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Gaboon viper

Bitis gabonica
Bitis caudalis
Did you know that… ?
  • ...the poison fangs of a Gaboon viper are up to 5 cm long, the longest teeth of any snake?
  • ...the Gaboon viper is the master of fasting; in captivity it can go up to a year without eating?
  • ...when hunting, the Gaboon can wait for several days without moving, but when prey approaches, it can hurl itself at the prey at speeds of up to one meter per second?
  • ...when disturbed, the Gaboon viper attempts to frighten the intruder away by swelling its body and making a warning hissing sound?
  • ...a Gaboon viper is capable of killing and eating a small antelope?
  • ...the bright coloring of the Gaboon viper actually helps camouflage it on the forest floor, since it is almost invisible among fallen leaves?
  • ...the Gaboon viper, because of its laziness and non-aggressive nature, is a favorite plaything for Gaboon children?
Gaboon viper - Bitis gabonica
Practical info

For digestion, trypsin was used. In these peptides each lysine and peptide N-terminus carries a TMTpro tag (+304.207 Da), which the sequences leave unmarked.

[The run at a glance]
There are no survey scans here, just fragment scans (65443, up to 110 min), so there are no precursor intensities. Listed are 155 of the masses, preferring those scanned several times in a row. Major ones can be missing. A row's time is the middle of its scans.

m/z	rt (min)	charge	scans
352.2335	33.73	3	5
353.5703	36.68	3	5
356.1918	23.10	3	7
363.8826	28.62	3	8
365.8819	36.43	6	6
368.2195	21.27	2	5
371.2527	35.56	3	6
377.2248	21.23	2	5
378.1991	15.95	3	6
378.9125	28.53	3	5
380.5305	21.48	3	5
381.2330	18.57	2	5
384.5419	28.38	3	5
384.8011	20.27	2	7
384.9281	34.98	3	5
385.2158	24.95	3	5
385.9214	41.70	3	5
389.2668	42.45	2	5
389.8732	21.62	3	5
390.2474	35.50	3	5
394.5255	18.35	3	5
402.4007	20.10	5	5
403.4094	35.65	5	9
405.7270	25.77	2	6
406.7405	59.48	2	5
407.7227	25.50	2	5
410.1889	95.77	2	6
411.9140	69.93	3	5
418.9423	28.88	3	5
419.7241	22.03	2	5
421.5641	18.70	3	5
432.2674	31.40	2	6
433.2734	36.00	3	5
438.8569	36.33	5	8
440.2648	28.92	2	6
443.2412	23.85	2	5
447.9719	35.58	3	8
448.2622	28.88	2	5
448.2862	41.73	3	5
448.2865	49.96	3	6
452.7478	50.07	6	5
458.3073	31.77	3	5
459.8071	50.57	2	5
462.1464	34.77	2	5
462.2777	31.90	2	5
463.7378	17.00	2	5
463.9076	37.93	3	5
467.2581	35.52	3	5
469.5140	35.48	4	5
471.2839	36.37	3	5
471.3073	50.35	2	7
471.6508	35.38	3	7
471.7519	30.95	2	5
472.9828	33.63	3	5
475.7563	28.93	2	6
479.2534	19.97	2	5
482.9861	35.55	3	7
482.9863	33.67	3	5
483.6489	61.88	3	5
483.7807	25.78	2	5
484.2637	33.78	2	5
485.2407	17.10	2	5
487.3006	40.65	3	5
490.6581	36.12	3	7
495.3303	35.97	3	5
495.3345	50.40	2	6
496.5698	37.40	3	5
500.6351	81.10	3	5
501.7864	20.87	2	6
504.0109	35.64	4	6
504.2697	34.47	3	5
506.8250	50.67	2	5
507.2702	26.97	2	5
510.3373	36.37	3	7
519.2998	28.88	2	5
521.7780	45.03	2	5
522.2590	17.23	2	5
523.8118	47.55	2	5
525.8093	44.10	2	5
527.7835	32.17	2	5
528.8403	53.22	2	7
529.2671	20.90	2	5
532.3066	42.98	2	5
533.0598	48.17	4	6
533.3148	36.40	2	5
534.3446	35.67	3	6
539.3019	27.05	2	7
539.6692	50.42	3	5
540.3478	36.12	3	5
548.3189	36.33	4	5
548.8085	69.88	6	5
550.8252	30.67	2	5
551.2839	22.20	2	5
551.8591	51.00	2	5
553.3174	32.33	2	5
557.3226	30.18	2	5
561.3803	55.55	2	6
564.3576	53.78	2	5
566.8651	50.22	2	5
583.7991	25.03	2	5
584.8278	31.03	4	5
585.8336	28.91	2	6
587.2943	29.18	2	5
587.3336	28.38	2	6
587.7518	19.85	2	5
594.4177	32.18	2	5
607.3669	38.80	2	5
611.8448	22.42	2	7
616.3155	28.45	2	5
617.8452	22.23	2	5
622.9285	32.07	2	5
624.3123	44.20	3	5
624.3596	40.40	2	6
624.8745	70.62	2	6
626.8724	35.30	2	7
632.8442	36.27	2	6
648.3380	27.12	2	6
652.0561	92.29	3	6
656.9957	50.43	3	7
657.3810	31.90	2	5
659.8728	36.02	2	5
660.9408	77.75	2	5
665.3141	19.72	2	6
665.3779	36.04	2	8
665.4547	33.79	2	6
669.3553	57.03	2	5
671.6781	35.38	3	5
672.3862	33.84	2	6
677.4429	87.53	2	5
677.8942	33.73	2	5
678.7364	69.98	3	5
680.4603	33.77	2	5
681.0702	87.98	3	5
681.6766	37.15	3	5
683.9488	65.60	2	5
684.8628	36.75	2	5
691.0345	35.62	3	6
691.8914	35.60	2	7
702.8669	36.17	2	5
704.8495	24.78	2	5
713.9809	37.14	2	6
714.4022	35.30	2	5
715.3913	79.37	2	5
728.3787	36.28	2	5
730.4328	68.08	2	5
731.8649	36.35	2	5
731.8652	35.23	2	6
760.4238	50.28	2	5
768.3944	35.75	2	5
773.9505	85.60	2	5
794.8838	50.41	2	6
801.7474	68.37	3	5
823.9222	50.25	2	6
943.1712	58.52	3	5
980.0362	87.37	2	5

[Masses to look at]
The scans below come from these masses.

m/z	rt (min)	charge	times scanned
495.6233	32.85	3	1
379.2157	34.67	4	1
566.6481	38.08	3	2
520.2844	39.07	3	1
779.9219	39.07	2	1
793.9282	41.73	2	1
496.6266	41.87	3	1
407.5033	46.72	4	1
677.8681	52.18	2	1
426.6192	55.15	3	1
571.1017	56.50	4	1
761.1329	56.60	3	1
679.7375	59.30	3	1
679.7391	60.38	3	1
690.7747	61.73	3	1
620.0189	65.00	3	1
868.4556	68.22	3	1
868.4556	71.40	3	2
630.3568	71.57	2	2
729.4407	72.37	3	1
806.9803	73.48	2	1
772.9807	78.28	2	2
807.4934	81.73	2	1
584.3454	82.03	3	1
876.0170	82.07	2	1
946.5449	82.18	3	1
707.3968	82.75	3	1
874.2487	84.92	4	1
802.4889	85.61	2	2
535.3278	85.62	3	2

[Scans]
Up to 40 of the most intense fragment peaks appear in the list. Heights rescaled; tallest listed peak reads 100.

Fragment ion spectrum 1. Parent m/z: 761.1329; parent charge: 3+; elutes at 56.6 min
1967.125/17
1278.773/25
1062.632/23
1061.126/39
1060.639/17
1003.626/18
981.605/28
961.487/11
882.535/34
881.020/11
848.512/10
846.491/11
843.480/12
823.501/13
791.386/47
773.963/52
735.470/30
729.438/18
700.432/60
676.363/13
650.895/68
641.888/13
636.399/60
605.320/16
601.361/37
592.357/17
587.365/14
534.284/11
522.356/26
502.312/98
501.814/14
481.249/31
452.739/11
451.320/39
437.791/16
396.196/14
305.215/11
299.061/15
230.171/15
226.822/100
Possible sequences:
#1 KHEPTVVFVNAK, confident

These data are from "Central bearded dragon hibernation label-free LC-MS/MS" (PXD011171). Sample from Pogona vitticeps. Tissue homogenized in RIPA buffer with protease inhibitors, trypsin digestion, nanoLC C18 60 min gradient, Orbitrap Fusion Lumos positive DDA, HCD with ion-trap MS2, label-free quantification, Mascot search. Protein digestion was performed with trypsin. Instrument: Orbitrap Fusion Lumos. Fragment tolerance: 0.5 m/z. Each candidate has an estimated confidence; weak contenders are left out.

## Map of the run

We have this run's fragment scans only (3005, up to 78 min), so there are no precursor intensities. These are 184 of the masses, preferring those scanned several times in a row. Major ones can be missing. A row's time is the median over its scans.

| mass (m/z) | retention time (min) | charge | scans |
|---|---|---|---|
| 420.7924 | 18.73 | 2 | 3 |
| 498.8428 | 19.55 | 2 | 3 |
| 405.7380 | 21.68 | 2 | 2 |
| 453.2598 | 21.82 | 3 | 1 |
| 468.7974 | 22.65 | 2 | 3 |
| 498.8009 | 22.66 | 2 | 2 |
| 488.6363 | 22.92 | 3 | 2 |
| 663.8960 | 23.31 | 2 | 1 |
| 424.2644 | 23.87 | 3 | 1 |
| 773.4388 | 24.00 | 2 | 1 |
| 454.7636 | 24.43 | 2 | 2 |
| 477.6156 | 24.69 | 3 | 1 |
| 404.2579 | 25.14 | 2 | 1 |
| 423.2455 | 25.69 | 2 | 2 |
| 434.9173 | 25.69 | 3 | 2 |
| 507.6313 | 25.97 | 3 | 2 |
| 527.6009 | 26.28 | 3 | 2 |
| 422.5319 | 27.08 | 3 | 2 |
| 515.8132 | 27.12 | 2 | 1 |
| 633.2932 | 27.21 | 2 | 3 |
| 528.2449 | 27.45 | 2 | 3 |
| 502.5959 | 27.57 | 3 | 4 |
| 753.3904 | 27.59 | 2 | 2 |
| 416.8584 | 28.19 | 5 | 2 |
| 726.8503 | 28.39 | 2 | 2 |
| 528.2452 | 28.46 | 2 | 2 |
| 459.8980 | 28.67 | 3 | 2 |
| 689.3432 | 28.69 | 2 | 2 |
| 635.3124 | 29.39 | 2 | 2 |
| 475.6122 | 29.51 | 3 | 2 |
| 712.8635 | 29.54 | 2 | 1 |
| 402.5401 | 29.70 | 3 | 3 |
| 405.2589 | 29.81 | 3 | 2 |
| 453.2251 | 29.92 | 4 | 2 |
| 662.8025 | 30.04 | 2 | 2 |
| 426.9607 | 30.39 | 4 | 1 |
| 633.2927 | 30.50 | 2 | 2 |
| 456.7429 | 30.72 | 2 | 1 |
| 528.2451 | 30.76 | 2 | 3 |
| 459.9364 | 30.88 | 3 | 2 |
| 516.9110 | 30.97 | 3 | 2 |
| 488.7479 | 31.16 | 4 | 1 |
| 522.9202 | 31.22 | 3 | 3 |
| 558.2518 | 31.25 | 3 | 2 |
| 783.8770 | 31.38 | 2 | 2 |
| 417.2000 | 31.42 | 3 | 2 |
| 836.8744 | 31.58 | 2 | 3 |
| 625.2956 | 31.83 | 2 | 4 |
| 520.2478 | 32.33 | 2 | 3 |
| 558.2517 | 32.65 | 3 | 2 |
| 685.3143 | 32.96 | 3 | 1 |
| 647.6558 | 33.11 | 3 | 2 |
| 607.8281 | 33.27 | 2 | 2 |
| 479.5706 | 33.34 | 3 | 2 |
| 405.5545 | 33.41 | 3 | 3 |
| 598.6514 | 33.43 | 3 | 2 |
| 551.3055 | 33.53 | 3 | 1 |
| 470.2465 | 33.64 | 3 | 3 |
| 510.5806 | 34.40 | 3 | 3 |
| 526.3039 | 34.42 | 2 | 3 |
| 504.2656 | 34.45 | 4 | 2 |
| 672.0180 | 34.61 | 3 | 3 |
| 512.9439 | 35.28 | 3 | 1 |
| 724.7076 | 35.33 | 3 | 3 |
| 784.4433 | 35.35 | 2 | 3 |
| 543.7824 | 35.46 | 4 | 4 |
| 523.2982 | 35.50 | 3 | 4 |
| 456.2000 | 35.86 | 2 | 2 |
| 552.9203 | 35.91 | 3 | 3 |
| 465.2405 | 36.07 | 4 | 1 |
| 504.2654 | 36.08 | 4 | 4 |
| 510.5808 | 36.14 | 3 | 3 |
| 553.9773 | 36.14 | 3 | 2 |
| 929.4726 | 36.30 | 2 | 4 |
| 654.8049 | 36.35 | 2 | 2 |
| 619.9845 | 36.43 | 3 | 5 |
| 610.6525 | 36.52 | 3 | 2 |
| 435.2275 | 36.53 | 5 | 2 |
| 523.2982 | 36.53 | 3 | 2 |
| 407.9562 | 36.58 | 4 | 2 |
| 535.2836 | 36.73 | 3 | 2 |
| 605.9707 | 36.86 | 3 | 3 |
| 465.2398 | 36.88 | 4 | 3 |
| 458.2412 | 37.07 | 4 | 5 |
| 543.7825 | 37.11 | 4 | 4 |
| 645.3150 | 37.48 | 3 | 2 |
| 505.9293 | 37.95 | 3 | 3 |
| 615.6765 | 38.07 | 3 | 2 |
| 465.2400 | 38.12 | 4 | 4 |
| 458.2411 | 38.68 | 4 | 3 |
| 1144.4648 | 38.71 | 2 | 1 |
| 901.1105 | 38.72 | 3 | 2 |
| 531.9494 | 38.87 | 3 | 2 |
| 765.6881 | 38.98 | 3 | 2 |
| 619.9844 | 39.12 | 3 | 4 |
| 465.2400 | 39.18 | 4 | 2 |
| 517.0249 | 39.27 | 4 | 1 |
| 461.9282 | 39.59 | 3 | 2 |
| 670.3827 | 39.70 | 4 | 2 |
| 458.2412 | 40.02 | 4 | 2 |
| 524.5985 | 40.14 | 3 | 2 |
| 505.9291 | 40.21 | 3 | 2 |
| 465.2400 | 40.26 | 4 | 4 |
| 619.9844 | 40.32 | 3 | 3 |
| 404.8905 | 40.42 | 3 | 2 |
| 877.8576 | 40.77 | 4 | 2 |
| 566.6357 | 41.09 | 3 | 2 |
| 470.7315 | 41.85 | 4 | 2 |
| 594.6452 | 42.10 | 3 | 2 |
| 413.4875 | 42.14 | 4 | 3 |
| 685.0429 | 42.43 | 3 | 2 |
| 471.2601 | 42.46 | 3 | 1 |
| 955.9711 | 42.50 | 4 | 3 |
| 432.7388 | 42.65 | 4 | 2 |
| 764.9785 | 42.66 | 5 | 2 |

Basic information:
Phylum – chordates (Chordata)
Class – reptiles (Reptilia)
Maximum length – 2 m
Food – small mammals and birds
Distribution – equatorial Africa
Type of poison – hemotoxin, neurotoxin

Distinguishing marks:
Stocky body covered with gray, pink, brown, tan and black triangles. Large triangular head, some subspecies can have short horns on their snout. Tail narrows fairly rapidly.

Characteristics and poison

The Gaboon viper is a massively muscular snake, living in the rainforests of central Africa. It can weigh over eight kilograms; the largest known individuals have reached ten. It is quite torpid, not moving much when there is no need. Because of this, deaths from Gaboon bites are quite rare, but the amount of poison it carries makes it one of the most dangerous snakes in the world. Most bites occur when someone steps on one. The bitten area is painful and swells, with subdermal hematomas often occurring nearby. Further symptoms include reduced blood pressure, nausea, unconsciousness, disrupted vision and bleeding of the intestines, lungs and kidneys.